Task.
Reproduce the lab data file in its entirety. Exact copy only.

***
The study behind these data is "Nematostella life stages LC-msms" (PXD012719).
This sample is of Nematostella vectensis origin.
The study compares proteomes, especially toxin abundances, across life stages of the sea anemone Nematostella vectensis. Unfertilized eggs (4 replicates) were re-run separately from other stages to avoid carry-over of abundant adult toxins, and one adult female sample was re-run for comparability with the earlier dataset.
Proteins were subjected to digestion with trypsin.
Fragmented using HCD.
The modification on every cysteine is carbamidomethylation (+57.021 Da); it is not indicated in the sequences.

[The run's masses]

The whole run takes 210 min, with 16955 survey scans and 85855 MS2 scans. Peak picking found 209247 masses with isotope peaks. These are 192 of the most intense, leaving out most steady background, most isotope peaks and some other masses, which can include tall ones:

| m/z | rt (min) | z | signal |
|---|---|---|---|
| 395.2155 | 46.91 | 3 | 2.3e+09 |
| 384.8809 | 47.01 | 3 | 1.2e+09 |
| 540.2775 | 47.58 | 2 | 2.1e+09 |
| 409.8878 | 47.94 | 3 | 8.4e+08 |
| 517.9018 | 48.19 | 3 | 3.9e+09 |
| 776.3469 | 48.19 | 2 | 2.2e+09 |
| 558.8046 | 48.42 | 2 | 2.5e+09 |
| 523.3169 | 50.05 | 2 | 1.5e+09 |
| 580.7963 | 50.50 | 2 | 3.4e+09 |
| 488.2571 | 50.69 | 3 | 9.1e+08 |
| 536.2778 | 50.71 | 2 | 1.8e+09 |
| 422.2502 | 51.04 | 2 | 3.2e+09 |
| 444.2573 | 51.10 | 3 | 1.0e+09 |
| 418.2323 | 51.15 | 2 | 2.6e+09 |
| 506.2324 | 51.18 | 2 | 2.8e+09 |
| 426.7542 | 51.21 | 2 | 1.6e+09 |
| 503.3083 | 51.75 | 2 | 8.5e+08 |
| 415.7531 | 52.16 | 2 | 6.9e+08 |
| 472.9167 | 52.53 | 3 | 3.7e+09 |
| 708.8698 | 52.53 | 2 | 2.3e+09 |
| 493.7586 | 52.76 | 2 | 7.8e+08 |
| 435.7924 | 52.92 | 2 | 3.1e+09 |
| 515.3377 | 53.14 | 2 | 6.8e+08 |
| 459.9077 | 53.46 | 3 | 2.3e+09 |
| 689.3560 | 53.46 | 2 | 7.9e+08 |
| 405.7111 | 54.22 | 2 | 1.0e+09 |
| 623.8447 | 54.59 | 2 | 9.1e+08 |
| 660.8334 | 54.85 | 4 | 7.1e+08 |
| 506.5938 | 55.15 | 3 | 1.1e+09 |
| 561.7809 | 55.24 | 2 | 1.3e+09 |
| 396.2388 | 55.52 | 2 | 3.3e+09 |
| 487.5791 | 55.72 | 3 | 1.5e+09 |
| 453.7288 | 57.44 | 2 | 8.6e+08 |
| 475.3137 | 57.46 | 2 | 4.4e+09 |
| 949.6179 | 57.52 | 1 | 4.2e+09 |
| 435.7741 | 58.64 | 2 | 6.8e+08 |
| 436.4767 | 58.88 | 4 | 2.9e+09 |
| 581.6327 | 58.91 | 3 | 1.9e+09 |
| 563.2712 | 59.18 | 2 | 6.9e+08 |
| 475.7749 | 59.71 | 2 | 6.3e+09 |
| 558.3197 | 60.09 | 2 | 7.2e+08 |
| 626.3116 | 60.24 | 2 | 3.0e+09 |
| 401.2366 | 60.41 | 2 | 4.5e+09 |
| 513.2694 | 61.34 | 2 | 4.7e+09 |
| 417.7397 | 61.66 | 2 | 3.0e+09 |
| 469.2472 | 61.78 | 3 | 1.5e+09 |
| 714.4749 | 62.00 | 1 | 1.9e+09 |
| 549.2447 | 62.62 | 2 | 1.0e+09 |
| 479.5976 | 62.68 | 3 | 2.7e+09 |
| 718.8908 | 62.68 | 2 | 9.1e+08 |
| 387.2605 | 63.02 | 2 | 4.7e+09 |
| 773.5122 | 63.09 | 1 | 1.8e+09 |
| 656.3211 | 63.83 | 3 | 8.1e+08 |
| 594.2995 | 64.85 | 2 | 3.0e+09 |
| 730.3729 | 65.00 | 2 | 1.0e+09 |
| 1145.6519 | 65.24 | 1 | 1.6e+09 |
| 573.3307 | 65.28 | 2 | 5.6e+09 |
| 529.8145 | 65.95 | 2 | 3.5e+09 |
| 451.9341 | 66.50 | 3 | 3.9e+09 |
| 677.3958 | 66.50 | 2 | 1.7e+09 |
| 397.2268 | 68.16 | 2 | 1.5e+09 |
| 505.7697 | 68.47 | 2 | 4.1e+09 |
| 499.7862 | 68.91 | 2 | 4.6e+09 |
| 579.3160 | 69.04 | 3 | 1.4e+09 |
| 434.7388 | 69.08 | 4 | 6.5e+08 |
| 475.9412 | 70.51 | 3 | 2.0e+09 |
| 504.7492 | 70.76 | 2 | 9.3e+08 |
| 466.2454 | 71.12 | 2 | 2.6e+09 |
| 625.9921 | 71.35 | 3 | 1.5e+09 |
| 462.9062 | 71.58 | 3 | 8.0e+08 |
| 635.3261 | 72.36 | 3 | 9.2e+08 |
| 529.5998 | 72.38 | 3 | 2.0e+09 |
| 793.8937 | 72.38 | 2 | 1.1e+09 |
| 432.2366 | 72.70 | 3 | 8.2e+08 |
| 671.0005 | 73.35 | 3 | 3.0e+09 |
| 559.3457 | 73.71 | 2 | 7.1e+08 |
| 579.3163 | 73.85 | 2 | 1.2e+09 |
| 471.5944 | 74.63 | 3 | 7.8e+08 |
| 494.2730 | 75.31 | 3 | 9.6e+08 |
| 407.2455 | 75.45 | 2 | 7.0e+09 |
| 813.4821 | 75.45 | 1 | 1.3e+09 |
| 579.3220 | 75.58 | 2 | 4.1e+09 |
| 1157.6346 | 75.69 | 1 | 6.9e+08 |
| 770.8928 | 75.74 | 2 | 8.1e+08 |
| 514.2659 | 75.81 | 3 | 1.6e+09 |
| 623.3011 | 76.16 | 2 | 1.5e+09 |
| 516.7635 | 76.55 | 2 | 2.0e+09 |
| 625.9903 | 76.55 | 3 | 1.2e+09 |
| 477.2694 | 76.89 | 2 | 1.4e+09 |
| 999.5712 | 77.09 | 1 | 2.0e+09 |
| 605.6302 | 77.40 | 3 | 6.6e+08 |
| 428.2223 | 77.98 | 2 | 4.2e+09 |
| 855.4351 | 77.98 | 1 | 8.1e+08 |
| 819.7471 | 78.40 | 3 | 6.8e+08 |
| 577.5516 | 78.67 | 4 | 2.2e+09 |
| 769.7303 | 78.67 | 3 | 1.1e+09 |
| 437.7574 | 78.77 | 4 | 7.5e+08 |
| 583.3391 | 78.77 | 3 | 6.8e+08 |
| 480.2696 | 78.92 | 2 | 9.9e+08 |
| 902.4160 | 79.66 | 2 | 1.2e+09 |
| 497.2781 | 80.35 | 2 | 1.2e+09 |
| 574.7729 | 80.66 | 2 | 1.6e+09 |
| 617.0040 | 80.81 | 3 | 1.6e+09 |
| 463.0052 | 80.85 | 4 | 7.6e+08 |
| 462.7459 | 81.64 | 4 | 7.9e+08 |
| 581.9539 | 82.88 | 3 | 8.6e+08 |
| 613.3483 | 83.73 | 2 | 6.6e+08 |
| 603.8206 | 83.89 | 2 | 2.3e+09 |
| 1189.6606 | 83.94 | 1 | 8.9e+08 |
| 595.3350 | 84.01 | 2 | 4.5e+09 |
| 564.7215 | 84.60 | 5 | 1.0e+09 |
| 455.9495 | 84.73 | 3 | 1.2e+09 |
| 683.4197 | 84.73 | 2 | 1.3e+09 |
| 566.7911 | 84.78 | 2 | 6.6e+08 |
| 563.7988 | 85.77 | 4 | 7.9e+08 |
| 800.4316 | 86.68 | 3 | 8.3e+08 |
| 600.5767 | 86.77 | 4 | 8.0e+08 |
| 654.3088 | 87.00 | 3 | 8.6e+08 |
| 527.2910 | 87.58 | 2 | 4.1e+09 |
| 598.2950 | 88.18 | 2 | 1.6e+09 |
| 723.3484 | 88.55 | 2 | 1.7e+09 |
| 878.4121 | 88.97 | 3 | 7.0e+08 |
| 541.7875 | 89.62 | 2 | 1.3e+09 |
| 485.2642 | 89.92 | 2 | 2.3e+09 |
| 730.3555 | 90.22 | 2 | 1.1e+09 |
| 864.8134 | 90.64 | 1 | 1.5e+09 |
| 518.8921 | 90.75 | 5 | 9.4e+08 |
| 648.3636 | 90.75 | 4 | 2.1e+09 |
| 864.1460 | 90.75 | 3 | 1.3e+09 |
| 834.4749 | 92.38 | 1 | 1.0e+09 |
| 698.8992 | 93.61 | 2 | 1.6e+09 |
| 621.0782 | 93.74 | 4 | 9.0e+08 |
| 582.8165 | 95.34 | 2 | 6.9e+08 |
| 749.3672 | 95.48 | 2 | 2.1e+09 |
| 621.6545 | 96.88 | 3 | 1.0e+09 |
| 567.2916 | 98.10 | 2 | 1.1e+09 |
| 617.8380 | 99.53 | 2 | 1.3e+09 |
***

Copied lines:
The study behind these data is "Nematostella life stages LC-msms" (PXD012719).
This sample is of Nematostella vectensis origin.
The study compares proteomes, especially toxin abundances, across life stages of the sea anemone Nematostella vectensis. Unfertilized eggs (4 replicates) were re-run separately from other stages to avoid carry-over of abundant adult toxins, and one adult female sample was re-run for comparability with the earlier dataset.
Proteins were subjected to digestion with trypsin.
Fragmented using HCD.
The modification on every cysteine is carbamidomethylation (+57.021 Da); it is not indicated in the sequences.

[The run's masses]

The whole run takes 210 min, with 16955 survey scans and 85855 MS2 scans. Peak picking found 209247 masses with isotope peaks. These are 192 of the most intense, leaving out most steady background, most isotope peaks and some other masses, which can include tall ones:

| m/z | rt (min) | z | signal |
|---|---|---|---|
| 395.2155 | 46.91 | 3 | 2.3e+09 |
| 384.8809 | 47.01 | 3 | 1.2e+09 |
| 540.2775 | 47.58 | 2 | 2.1e+09 |
| 409.8878 | 47.94 | 3 | 8.4e+08 |
| 517.9018 | 48.19 | 3 | 3.9e+09 |
| 776.3469 | 48.19 | 2 | 2.2e+09 |
| 558.8046 | 48.42 | 2 | 2.5e+09 |
| 523.3169 | 50.05 | 2 | 1.5e+09 |
| 580.7963 | 50.50 | 2 | 3.4e+09 |
| 488.2571 | 50.69 | 3 | 9.1e+08 |
| 536.2778 | 50.71 | 2 | 1.8e+09 |
| 422.2502 | 51.04 | 2 | 3.2e+09 |
| 444.2573 | 51.10 | 3 | 1.0e+09 |
| 418.2323 | 51.15 | 2 | 2.6e+09 |
| 506.2324 | 51.18 | 2 | 2.8e+09 |
| 426.7542 | 51.21 | 2 | 1.6e+09 |
| 503.3083 | 51.75 | 2 | 8.5e+08 |
| 415.7531 | 52.16 | 2 | 6.9e+08 |
| 472.9167 | 52.53 | 3 | 3.7e+09 |
| 708.8698 | 52.53 | 2 | 2.3e+09 |
| 493.7586 | 52.76 | 2 | 7.8e+08 |
| 435.7924 | 52.92 | 2 | 3.1e+09 |
| 515.3377 | 53.14 | 2 | 6.8e+08 |
| 459.9077 | 53.46 | 3 | 2.3e+09 |
| 689.3560 | 53.46 | 2 | 7.9e+08 |
| 405.7111 | 54.22 | 2 | 1.0e+09 |
| 623.8447 | 54.59 | 2 | 9.1e+08 |
| 660.8334 | 54.85 | 4 | 7.1e+08 |
| 506.5938 | 55.15 | 3 | 1.1e+09 |
| 561.7809 | 55.24 | 2 | 1.3e+09 |
| 396.2388 | 55.52 | 2 | 3.3e+09 |
| 487.5791 | 55.72 | 3 | 1.5e+09 |
| 453.7288 | 57.44 | 2 | 8.6e+08 |
| 475.3137 | 57.46 | 2 | 4.4e+09 |
| 949.6179 | 57.52 | 1 | 4.2e+09 |
| 435.7741 | 58.64 | 2 | 6.8e+08 |
| 436.4767 | 58.88 | 4 | 2.9e+09 |
| 581.6327 | 58.91 | 3 | 1.9e+09 |
| 563.2712 | 59.18 | 2 | 6.9e+08 |
| 475.7749 | 59.71 | 2 | 6.3e+09 |
| 558.3197 | 60.09 | 2 | 7.2e+08 |
| 626.3116 | 60.24 | 2 | 3.0e+09 |
| 401.2366 | 60.41 | 2 | 4.5e+09 |
| 513.2694 | 61.34 | 2 | 4.7e+09 |
| 417.7397 | 61.66 | 2 | 3.0e+09 |
| 469.2472 | 61.78 | 3 | 1.5e+09 |
| 714.4749 | 62.00 | 1 | 1.9e+09 |
| 549.2447 | 62.62 | 2 | 1.0e+09 |
| 479.5976 | 62.68 | 3 | 2.7e+09 |
| 718.8908 | 62.68 | 2 | 9.1e+08 |
| 387.2605 | 63.02 | 2 | 4.7e+09 |
| 773.5122 | 63.09 | 1 | 1.8e+09 |
| 656.3211 | 63.83 | 3 | 8.1e+08 |
| 594.2995 | 64.85 | 2 | 3.0e+09 |
| 730.3729 | 65.00 | 2 | 1.0e+09 |
| 1145.6519 | 65.24 | 1 | 1.6e+09 |
| 573.3307 | 65.28 | 2 | 5.6e+09 |
| 529.8145 | 65.95 | 2 | 3.5e+09 |
| 451.9341 | 66.50 | 3 | 3.9e+09 |
| 677.3958 | 66.50 | 2 | 1.7e+09 |
| 397.2268 | 68.16 | 2 | 1.5e+09 |
| 505.7697 | 68.47 | 2 | 4.1e+09 |
| 499.7862 | 68.91 | 2 | 4.6e+09 |
| 579.3160 | 69.04 | 3 | 1.4e+09 |
| 434.7388 | 69.08 | 4 | 6.5e+08 |
| 475.9412 | 70.51 | 3 | 2.0e+09 |
| 504.7492 | 70.76 | 2 | 9.3e+08 |
| 466.2454 | 71.12 | 2 | 2.6e+09 |
| 625.9921 | 71.35 | 3 | 1.5e+09 |
| 462.9062 | 71.58 | 3 | 8.0e+08 |
| 635.3261 | 72.36 | 3 | 9.2e+08 |
| 529.5998 | 72.38 | 3 | 2.0e+09 |
| 793.8937 | 72.38 | 2 | 1.1e+09 |
| 432.2366 | 72.70 | 3 | 8.2e+08 |
| 671.0005 | 73.35 | 3 | 3.0e+09 |
| 559.3457 | 73.71 | 2 | 7.1e+08 |
| 579.3163 | 73.85 | 2 | 1.2e+09 |
| 471.5944 | 74.63 | 3 | 7.8e+08 |
| 494.2730 | 75.31 | 3 | 9.6e+08 |
| 407.2455 | 75.45 | 2 | 7.0e+09 |
| 813.4821 | 75.45 | 1 | 1.3e+09 |
| 579.3220 | 75.58 | 2 | 4.1e+09 |
| 1157.6346 | 75.69 | 1 | 6.9e+08 |
| 770.8928 | 75.74 | 2 | 8.1e+08 |
| 514.2659 | 75.81 | 3 | 1.6e+09 |
| 623.3011 | 76.16 | 2 | 1.5e+09 |
| 516.7635 | 76.55 | 2 | 2.0e+09 |
| 625.9903 | 76.55 | 3 | 1.2e+09 |
| 477.2694 | 76.89 | 2 | 1.4e+09 |
| 999.5712 | 77.09 | 1 | 2.0e+09 |
| 605.6302 | 77.40 | 3 | 6.6e+08 |
| 428.2223 | 77.98 | 2 | 4.2e+09 |
| 855.4351 | 77.98 | 1 | 8.1e+08 |
| 819.7471 | 78.40 | 3 | 6.8e+08 |
| 577.5516 | 78.67 | 4 | 2.2e+09 |
| 769.7303 | 78.67 | 3 | 1.1e+09 |
| 437.7574 | 78.77 | 4 | 7.5e+08 |
| 583.3391 | 78.77 | 3 | 6.8e+08 |
| 480.2696 | 78.92 | 2 | 9.9e+08 |
| 902.4160 | 79.66 | 2 | 1.2e+09 |
| 497.2781 | 80.35 | 2 | 1.2e+09 |
| 574.7729 | 80.66 | 2 | 1.6e+09 |
| 617.0040 | 80.81 | 3 | 1.6e+09 |
| 463.0052 | 80.85 | 4 | 7.6e+08 |
| 462.7459 | 81.64 | 4 | 7.9e+08 |
| 581.9539 | 82.88 | 3 | 8.6e+08 |
| 613.3483 | 83.73 | 2 | 6.6e+08 |
| 603.8206 | 83.89 | 2 | 2.3e+09 |
| 1189.6606 | 83.94 | 1 | 8.9e+08 |
| 595.3350 | 84.01 | 2 | 4.5e+09 |
| 564.7215 | 84.60 | 5 | 1.0e+09 |
| 455.9495 | 84.73 | 3 | 1.2e+09 |
| 683.4197 | 84.73 | 2 | 1.3e+09 |
| 566.7911 | 84.78 | 2 | 6.6e+08 |
| 563.7988 | 85.77 | 4 | 7.9e+08 |
| 800.4316 | 86.68 | 3 | 8.3e+08 |
| 600.5767 | 86.77 | 4 | 8.0e+08 |
| 654.3088 | 87.00 | 3 | 8.6e+08 |
| 527.2910 | 87.58 | 2 | 4.1e+09 |
| 598.2950 | 88.18 | 2 | 1.6e+09 |
| 723.3484 | 88.55 | 2 | 1.7e+09 |
| 878.4121 | 88.97 | 3 | 7.0e+08 |
| 541.7875 | 89.62 | 2 | 1.3e+09 |
| 485.2642 | 89.92 | 2 | 2.3e+09 |
| 730.3555 | 90.22 | 2 | 1.1e+09 |
| 864.8134 | 90.64 | 1 | 1.5e+09 |
| 518.8921 | 90.75 | 5 | 9.4e+08 |
| 648.3636 | 90.75 | 4 | 2.1e+09 |
| 864.1460 | 90.75 | 3 | 1.3e+09 |
| 834.4749 | 92.38 | 1 | 1.0e+09 |
| 698.8992 | 93.61 | 2 | 1.6e+09 |
| 621.0782 | 93.74 | 4 | 9.0e+08 |
| 582.8165 | 95.34 | 2 | 6.9e+08 |
| 749.3672 | 95.48 | 2 | 2.1e+09 |
| 621.6545 | 96.88 | 3 | 1.0e+09 |
| 567.2916 | 98.10 | 2 | 1.1e+09 |
| 617.8380 | 99.53 | 2 | 1.3e+09 |